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Wrongly Named "Swine Flu" Casts A Pall On Trade

Perception always carries more weight than reality. The latest example is the near-pandemic Influenza A (H1N1) that began in Mexico

Perception always carries more weight than reality.

The latest example is the near-pandemic Influenza A (H1N1) that began in Mexico and turned daily activities in the U.S. topsy-turvy last week. Originally and wrongly dubbed the “swine flu,” consumer reaction to all things pork was immediate and merciless.

“The incorrect reporting of the H1N1 flu, or Influenza A, as swine flu has compounded the economic squeeze the U.S. pork industry has experienced the past 19 months, when producers lost an average of $20/hog,” say officials with the National Pork Producers Council. “Since the flu outbreak became a major news story, producers have lost another $6/pig, with average hog prices falling from $124/head on April 24 to $118 on April 28. That decline cost the industry nearly $2.5 million/day.”

According to the Center for Disease Control and Prevention (CDC), “This virus was originally referred to as swine flu because laboratory testing showed that many of the genes in this new virus were very similar to influenza viruses that normally occur in pigs in North America. But further study has shown that this new virus is very different from what normally circulates in North American pigs. It has two genes from flu viruses that normally circulate in pigs in Europe and Asia and avian genes and human genes.”

As of last week, World Health Organization (OIE) officials said the virus hadn’t been insolated in animals. As such there is no indication of the virus being transmitted between animals and humans; all transmission has been human to human. OIE also points out there’s no evidence the virus is transmitted via food. Since then, reports surfaced that a worker infected with Influenza A has transmitted the disease to at least one hog at a Canadian facility.

As of Saturday, 160 Influenza A cases had been confirmed in the U.S., according to CDC; one fatality.

“I want to reiterate that U.S. pork is safe,” said Tom Vilsack, USDA Secretary. “While we in the U.S. are continuing to monitor for new cases of H1N1 flu, the American food supply is safe. There’s no evidence or reports that U.S. swine have been infected with this virus… This isn’t an animal health or food safety issue. This discovery of the H1N1 flu virus is in humans. Any trade restrictions would be inconsistent with OIE guidelines.”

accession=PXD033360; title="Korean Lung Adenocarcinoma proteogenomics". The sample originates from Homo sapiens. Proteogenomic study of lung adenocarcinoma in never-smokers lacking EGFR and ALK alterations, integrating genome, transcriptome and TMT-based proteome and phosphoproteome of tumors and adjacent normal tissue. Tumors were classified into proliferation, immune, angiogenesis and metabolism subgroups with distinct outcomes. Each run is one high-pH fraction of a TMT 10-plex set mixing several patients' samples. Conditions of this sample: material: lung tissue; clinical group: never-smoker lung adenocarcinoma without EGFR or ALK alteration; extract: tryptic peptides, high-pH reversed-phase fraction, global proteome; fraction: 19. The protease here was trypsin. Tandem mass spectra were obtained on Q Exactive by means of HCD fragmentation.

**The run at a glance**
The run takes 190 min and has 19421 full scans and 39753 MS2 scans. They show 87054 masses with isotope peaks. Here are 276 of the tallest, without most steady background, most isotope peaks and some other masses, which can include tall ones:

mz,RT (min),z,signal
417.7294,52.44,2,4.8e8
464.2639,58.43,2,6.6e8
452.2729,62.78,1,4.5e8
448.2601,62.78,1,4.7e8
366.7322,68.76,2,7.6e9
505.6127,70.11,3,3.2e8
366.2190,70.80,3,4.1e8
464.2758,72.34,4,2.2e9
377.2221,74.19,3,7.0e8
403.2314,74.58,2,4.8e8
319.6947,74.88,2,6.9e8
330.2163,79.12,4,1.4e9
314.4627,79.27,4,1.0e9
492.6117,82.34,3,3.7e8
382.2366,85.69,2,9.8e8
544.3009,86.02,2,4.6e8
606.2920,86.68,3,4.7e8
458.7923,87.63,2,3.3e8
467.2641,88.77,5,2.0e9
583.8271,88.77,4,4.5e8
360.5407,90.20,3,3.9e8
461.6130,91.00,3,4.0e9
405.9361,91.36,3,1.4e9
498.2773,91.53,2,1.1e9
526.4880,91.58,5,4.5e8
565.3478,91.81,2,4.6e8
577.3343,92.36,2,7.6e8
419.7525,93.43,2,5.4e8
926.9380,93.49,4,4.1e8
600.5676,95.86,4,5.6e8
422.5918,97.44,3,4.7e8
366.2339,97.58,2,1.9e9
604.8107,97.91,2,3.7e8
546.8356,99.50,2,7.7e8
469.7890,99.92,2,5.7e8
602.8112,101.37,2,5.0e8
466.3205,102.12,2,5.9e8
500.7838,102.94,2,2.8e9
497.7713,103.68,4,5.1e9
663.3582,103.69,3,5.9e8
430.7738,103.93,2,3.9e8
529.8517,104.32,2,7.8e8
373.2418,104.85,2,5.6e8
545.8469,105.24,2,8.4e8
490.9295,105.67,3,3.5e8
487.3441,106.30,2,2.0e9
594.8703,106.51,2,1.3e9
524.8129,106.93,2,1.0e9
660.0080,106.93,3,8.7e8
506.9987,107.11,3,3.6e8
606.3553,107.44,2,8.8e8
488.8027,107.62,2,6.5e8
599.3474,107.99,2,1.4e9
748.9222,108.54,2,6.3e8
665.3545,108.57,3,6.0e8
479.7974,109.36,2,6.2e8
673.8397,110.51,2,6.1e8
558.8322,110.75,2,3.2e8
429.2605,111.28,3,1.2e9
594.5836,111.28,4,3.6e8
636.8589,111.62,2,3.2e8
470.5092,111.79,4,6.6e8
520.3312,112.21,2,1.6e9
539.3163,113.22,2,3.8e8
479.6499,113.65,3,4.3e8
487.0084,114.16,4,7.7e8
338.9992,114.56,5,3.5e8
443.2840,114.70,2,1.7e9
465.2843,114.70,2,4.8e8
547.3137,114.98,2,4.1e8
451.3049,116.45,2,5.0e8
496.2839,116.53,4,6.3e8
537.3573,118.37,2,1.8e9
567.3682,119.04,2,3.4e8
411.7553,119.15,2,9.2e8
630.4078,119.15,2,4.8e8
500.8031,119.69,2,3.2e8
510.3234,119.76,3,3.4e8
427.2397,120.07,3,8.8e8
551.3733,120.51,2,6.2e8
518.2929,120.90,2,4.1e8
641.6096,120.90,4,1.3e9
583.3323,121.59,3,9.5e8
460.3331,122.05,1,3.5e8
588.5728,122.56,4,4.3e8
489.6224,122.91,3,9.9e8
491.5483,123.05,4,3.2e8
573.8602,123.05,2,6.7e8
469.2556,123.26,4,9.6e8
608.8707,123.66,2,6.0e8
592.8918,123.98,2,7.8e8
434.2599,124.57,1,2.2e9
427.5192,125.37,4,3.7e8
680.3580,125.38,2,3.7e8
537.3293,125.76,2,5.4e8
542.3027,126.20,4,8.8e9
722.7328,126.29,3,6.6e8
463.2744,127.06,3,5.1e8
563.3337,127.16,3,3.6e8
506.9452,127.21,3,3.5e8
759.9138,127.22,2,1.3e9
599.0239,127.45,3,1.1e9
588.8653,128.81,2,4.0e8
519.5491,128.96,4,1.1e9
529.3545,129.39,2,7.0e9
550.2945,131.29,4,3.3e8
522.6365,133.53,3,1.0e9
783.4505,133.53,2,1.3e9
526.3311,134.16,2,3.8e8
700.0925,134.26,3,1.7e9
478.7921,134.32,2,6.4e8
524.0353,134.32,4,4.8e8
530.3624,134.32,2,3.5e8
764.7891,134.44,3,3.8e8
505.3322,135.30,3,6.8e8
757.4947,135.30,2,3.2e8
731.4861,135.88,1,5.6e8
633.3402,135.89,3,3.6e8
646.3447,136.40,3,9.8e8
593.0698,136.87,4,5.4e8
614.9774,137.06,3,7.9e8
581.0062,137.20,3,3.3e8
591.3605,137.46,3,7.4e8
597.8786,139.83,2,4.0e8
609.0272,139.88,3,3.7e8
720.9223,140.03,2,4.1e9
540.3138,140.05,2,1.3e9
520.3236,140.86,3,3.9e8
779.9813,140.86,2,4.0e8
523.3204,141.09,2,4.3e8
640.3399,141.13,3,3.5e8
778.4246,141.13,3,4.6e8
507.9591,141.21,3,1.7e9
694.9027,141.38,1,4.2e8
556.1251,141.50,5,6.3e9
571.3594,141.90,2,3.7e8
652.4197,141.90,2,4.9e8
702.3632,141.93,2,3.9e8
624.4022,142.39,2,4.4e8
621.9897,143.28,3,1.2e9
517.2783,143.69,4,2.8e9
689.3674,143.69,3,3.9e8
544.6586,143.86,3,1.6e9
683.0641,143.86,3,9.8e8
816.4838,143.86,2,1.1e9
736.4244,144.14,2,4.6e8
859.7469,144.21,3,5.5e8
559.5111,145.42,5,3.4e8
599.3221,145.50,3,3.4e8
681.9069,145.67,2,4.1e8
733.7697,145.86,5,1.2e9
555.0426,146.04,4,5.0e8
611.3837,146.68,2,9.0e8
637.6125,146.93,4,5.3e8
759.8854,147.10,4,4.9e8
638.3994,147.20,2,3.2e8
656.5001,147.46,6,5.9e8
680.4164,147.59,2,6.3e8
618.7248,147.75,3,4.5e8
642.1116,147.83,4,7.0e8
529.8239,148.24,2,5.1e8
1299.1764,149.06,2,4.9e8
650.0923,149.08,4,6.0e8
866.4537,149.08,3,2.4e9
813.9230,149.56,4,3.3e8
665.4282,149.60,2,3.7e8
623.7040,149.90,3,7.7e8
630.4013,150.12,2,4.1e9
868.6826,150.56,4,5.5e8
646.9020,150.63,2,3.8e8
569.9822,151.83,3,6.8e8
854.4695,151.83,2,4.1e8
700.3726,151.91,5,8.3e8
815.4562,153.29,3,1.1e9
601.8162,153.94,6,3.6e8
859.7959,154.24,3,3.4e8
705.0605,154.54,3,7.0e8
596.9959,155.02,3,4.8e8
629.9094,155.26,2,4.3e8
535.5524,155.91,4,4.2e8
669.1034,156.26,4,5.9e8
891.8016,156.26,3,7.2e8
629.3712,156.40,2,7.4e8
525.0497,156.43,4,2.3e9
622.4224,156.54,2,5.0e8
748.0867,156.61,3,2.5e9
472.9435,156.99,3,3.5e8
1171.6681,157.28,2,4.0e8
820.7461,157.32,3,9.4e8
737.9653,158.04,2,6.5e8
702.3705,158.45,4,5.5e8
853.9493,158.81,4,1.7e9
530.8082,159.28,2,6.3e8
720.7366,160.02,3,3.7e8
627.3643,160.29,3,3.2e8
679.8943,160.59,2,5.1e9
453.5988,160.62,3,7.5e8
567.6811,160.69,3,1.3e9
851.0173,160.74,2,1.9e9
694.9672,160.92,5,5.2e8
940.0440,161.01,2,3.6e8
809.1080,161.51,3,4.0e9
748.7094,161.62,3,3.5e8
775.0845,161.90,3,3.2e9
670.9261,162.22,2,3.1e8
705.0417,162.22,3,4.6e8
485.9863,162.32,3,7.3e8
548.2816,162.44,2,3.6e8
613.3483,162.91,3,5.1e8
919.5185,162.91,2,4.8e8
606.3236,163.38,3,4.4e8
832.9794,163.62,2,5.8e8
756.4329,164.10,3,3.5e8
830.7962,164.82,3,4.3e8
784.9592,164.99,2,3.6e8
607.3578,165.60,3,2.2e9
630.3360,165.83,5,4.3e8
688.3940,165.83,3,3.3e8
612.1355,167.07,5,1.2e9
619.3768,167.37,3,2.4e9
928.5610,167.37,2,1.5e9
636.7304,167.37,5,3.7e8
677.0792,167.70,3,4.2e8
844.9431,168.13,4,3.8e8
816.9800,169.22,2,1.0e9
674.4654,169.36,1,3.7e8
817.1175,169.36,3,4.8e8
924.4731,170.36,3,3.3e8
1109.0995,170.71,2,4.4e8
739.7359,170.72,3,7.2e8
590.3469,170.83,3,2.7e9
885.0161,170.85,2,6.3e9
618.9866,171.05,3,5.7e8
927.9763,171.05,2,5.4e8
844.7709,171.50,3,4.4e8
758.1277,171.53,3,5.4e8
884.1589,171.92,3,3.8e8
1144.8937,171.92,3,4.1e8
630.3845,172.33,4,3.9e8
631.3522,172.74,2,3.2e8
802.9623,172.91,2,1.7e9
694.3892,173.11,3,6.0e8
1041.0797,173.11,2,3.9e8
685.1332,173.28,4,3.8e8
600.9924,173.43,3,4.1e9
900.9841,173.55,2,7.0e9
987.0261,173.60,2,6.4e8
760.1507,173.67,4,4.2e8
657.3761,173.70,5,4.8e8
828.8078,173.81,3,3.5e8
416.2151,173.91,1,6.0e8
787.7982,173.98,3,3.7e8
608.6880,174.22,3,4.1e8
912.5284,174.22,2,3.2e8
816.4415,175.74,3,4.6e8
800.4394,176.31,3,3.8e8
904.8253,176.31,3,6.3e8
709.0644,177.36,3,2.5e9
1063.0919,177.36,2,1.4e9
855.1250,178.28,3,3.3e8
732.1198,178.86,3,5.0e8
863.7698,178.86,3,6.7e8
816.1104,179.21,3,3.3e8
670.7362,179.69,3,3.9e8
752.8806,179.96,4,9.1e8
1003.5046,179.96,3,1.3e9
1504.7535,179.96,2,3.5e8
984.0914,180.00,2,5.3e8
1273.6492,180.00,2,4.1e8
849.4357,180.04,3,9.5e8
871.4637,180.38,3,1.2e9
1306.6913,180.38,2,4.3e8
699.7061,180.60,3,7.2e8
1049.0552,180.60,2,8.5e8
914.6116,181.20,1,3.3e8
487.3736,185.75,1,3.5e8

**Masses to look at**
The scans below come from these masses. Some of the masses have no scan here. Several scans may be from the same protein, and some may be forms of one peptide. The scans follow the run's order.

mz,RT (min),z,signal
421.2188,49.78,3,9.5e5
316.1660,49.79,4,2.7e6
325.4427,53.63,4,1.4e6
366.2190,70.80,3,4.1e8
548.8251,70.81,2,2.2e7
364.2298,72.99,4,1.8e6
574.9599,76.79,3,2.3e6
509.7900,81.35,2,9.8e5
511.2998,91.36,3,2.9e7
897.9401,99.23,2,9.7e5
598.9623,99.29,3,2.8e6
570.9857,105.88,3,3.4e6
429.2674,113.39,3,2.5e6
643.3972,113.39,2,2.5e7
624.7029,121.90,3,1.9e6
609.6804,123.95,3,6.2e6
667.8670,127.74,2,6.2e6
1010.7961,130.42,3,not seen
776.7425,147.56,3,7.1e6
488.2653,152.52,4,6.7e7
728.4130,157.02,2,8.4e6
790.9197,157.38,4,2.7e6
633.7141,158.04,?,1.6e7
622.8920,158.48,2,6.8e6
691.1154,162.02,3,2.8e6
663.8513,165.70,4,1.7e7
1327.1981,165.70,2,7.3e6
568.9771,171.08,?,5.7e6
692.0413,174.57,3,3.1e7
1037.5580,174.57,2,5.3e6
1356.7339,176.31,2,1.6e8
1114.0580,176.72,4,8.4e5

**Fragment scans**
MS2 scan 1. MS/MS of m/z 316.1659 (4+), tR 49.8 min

Despite fact and science, several key U.S. trade partners curtailed pork shipments from the U.S. last week, either wholly or they banned pork originating in specific states.

According to Chris Hurt, Purdue University ag economist, it could take weeks or longer for U.S. pork producers to recover from export restrictions tied to a worldwide influenza outbreak.

“This couldn't get much worse for the pork industry,” Hurt said Wednesday. “You've got other countries starting to follow the lead of Russia and China by limiting their import of our pork. Then there are the consumers worldwide who are linking the word 'swine' to pork, even though this influenza strain did not come from swine. And then there's the world economy in general.”

It’s possible that confusion over pork’s role in the virus could drive some consumers to beef. But, Derrell Peel, Oklahoma State University livestock marketing specialist, points out, “Much more probable is the likelihood that all meats will be impacted negatively by reduced travel and economic impacts in global markets.

“There is a distinct possibility that the flu situation may further weaken the U.S. economy and/or delay recovery. Mexico is a major market for both pork and beef from the U.S. and the virtual shutdown in Mexico is likely to significantly aggravate the already floundering Mexican economy. Some countries have used the situation to impose bans on U.S. pork and, in some cases, other meats as well. Even without direct impacts like trade bans, the macroeconomic impact in many other countries could be significant.”

Beef and cattle markets softened in the wake – boxed beef cutout values declined $3.50/cwt. during the week, while live fed cattle sales declined $2-$6/cwt. regionally, compared to the previous week’s market (see “Negative News Weighs Down Cash And Futures”).

“At this point there is no way to anticipate just how bad the flu situation will get and the economic impact on beef markets is even more uncertain,” Peel says.